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Windows XP’s retirement: Google takes a poke at it

We’ve known for a while now about Microsoft’s decision to retire the very popular Windows XP operating system on April 8, 2014 –it’s part of the Redmond-based company’s lifecycle policy to offer a minimum of 10 years of support for the Windows and Office products suite–but here comes Google to XP users rescue?

Windows XP’s market share is still considerable both in end user and corporate environments. According to StatCounter, it represented roughly 20 percent of all operating systems as of September 2013:

StatCounter-os-ww-monthly-201209-201309

What the deadline means is that Microsoft will no longer provide automatic security updates past that date. In other words, using Internet Explorer and Office 2003 will be like playing Russian roulette with a great chance for your computer to get infected.

Microsoft is urging its XP users to migrate to a supported OS such as Windows 8:

win8

Here comes Google

In a blog post published yesterday, Google announced they had decided to extend support for Chrome on XP until 2015.

Their rationale is that many people and companies will not be able to immediately upgrade from XP and they want to keep offering web protection during that transition period.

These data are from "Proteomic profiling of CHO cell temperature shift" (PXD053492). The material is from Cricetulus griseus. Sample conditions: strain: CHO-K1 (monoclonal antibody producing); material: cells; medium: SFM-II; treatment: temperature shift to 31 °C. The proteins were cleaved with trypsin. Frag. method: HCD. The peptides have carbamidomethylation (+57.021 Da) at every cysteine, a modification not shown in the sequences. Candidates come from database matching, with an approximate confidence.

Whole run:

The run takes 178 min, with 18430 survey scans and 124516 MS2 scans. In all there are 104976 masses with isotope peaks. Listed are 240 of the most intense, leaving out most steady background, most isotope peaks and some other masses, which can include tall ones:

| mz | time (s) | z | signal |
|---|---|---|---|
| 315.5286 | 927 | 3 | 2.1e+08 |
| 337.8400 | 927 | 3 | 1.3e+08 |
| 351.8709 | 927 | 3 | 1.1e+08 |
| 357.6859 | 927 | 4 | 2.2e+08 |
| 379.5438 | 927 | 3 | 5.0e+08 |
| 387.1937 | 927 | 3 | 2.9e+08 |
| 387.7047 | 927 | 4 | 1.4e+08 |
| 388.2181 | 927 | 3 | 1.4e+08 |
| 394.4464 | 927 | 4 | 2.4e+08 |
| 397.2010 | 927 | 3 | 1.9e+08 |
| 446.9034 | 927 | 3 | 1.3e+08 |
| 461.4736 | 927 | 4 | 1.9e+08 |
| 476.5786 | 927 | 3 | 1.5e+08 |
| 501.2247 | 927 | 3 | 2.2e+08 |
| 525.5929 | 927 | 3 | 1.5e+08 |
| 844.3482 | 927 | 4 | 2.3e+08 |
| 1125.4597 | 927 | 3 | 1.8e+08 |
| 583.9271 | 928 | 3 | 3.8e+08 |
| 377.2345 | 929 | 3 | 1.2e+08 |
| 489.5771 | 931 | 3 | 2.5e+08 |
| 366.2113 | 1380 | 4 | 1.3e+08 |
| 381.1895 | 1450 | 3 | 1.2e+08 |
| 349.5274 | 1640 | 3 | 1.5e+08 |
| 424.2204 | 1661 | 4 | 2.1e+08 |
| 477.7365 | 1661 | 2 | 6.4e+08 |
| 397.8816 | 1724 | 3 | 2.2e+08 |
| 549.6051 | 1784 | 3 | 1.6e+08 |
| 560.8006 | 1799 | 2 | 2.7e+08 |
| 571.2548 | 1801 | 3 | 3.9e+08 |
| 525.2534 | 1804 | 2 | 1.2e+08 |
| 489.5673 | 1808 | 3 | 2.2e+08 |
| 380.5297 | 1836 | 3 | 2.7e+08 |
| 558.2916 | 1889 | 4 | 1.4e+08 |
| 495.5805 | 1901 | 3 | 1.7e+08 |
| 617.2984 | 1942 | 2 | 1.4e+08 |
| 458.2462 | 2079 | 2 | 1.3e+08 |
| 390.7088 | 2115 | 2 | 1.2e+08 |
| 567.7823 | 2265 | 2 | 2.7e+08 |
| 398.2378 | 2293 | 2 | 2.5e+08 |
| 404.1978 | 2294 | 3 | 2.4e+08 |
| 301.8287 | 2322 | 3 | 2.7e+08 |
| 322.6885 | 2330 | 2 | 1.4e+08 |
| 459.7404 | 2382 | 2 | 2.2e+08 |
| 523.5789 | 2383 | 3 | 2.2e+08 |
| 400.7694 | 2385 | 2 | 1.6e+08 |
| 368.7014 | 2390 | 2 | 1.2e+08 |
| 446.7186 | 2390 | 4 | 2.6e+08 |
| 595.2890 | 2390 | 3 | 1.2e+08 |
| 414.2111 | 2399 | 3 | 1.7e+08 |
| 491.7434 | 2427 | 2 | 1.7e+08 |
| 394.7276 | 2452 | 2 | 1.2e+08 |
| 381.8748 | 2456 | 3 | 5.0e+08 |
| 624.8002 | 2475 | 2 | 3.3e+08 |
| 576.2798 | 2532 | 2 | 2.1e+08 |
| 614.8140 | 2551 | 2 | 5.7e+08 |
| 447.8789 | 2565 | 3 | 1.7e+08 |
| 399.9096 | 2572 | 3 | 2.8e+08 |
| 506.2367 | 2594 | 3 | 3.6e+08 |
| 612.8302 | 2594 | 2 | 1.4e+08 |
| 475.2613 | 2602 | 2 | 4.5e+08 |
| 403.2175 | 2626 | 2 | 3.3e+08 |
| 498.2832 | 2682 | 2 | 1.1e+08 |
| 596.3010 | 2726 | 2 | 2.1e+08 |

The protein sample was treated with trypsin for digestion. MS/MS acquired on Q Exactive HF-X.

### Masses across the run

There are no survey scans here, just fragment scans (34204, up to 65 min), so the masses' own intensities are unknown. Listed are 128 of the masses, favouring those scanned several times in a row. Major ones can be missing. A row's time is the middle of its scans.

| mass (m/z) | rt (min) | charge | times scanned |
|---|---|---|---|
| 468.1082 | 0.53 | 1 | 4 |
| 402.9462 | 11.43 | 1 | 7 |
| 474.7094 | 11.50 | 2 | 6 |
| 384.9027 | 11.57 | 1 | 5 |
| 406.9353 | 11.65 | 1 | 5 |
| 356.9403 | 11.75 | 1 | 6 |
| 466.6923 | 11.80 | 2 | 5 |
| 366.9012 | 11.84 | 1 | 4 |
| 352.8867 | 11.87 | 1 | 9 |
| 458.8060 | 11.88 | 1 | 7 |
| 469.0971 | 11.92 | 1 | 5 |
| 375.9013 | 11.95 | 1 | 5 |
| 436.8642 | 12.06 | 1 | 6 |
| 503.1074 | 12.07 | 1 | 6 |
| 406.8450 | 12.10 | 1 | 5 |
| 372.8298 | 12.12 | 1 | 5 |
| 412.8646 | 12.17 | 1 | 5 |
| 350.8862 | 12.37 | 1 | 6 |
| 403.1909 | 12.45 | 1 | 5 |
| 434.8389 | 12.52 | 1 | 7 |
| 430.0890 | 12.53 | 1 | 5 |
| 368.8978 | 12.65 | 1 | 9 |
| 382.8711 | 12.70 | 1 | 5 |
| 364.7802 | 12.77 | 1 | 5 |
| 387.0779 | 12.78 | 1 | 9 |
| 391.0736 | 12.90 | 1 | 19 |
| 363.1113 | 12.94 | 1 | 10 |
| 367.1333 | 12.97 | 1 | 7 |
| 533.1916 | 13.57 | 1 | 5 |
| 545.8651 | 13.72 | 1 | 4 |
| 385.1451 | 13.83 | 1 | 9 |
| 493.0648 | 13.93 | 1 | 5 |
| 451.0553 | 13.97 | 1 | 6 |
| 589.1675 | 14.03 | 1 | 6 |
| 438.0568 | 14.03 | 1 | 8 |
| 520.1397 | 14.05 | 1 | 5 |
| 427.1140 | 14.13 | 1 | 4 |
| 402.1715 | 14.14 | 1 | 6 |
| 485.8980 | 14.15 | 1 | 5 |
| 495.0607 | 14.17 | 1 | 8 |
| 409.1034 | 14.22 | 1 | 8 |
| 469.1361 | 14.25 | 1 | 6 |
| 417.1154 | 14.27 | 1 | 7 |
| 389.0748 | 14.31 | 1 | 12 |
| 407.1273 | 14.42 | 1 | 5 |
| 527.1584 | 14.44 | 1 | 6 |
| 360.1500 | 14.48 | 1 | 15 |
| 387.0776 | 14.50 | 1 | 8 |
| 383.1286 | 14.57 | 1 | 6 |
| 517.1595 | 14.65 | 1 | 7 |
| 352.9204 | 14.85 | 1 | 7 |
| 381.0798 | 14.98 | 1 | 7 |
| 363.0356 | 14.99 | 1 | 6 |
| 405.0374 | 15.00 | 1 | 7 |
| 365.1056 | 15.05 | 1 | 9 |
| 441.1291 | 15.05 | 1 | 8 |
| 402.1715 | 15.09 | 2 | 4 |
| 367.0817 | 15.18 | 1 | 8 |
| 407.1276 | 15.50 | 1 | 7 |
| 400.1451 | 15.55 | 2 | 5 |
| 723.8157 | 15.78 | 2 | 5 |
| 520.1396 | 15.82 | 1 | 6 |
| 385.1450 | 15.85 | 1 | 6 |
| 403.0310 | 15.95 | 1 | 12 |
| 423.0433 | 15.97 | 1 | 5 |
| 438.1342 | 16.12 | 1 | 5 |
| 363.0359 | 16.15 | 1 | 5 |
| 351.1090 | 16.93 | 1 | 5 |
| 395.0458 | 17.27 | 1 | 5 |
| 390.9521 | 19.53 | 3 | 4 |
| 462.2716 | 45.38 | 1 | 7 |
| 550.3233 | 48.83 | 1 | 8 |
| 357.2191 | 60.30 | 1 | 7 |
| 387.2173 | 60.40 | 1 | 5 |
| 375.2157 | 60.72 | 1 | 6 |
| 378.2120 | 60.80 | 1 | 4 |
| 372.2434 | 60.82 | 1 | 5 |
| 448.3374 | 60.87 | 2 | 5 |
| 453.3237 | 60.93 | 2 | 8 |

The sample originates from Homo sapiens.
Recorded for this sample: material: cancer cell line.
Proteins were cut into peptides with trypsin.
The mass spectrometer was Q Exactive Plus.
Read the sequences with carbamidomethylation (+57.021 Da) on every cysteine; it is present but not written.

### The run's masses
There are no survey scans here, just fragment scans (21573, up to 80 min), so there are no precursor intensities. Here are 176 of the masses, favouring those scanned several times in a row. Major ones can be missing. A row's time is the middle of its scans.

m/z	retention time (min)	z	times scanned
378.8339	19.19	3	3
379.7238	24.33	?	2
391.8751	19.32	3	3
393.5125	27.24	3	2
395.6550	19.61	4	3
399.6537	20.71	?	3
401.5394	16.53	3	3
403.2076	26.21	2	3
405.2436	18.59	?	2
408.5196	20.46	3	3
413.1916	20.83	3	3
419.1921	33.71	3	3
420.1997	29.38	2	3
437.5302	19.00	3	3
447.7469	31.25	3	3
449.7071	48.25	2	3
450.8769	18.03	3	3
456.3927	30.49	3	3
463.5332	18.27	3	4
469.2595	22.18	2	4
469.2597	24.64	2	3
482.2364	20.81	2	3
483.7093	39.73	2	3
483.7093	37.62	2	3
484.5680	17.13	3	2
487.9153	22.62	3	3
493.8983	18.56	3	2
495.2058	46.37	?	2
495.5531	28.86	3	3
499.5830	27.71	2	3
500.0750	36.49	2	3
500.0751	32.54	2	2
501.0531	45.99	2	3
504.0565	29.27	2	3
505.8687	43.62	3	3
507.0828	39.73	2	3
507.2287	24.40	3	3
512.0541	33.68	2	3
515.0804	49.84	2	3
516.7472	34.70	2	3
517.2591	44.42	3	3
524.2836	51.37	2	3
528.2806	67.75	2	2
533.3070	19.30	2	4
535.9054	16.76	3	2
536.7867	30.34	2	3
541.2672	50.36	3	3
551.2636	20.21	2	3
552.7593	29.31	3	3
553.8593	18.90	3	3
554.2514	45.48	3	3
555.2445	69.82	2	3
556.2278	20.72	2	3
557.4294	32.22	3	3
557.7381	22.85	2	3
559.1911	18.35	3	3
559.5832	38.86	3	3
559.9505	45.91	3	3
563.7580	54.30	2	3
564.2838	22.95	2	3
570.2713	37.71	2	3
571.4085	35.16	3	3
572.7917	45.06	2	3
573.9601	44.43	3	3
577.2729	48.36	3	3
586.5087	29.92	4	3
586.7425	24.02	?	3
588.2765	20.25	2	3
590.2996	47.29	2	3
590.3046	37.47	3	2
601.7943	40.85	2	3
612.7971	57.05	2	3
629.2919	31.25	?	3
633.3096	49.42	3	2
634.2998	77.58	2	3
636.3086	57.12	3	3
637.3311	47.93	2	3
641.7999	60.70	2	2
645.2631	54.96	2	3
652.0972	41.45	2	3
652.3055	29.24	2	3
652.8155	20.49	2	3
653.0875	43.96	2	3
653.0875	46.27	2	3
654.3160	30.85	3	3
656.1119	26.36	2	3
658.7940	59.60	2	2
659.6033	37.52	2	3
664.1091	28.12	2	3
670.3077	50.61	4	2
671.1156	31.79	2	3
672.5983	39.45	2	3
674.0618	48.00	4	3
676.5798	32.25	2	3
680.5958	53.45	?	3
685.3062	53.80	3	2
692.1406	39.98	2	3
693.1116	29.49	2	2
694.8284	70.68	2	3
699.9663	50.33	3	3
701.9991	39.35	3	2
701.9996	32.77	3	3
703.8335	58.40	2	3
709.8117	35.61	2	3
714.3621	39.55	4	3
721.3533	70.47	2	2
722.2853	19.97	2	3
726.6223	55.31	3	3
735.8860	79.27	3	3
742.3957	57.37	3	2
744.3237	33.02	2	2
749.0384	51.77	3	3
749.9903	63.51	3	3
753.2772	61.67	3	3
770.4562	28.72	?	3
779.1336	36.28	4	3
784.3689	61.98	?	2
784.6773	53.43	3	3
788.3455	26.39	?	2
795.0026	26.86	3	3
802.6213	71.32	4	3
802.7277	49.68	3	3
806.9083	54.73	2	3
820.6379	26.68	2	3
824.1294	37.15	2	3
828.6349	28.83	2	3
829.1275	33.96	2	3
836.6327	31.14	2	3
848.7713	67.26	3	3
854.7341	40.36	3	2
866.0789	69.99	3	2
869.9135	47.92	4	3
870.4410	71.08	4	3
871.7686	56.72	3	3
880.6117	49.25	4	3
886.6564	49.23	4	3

This decision sparked some criticism towards Google for putting users at risks and delaying the migration period. Obviously, the ideal and best thing to do from a security standpoint is to simply stop using Windows XP for good.

But is this actually going to happen? Time will tell, but convenience, cost, hardware limitations and compatibility are some of the many reasons why we can’t expect to see an immediate drop in XP’s market share.

It could be rightfully argued that Google is trying to attract Internet Explorer users and have them make the switch to Chrome.

But considering that most malware infections come from the browser, Google may actually have a point here. Stats grabbed from a popular exploit kit dubbed Styx as well as other kits show that there are non-existent or low infection rates among Chrome users.

Some theorize that once Microsoft cuts off support for XP, malware authors will target users even more than before. To add to that, it is very likely that we would see a surge in malware infections if security vendors were to stop support at the same time.

While users should definitely start thinking about migrating to a current and supported OS, Google and security vendors like Malwarebytes will maintain updates against potential XP threats beyond the cut-off-date from Microsoft.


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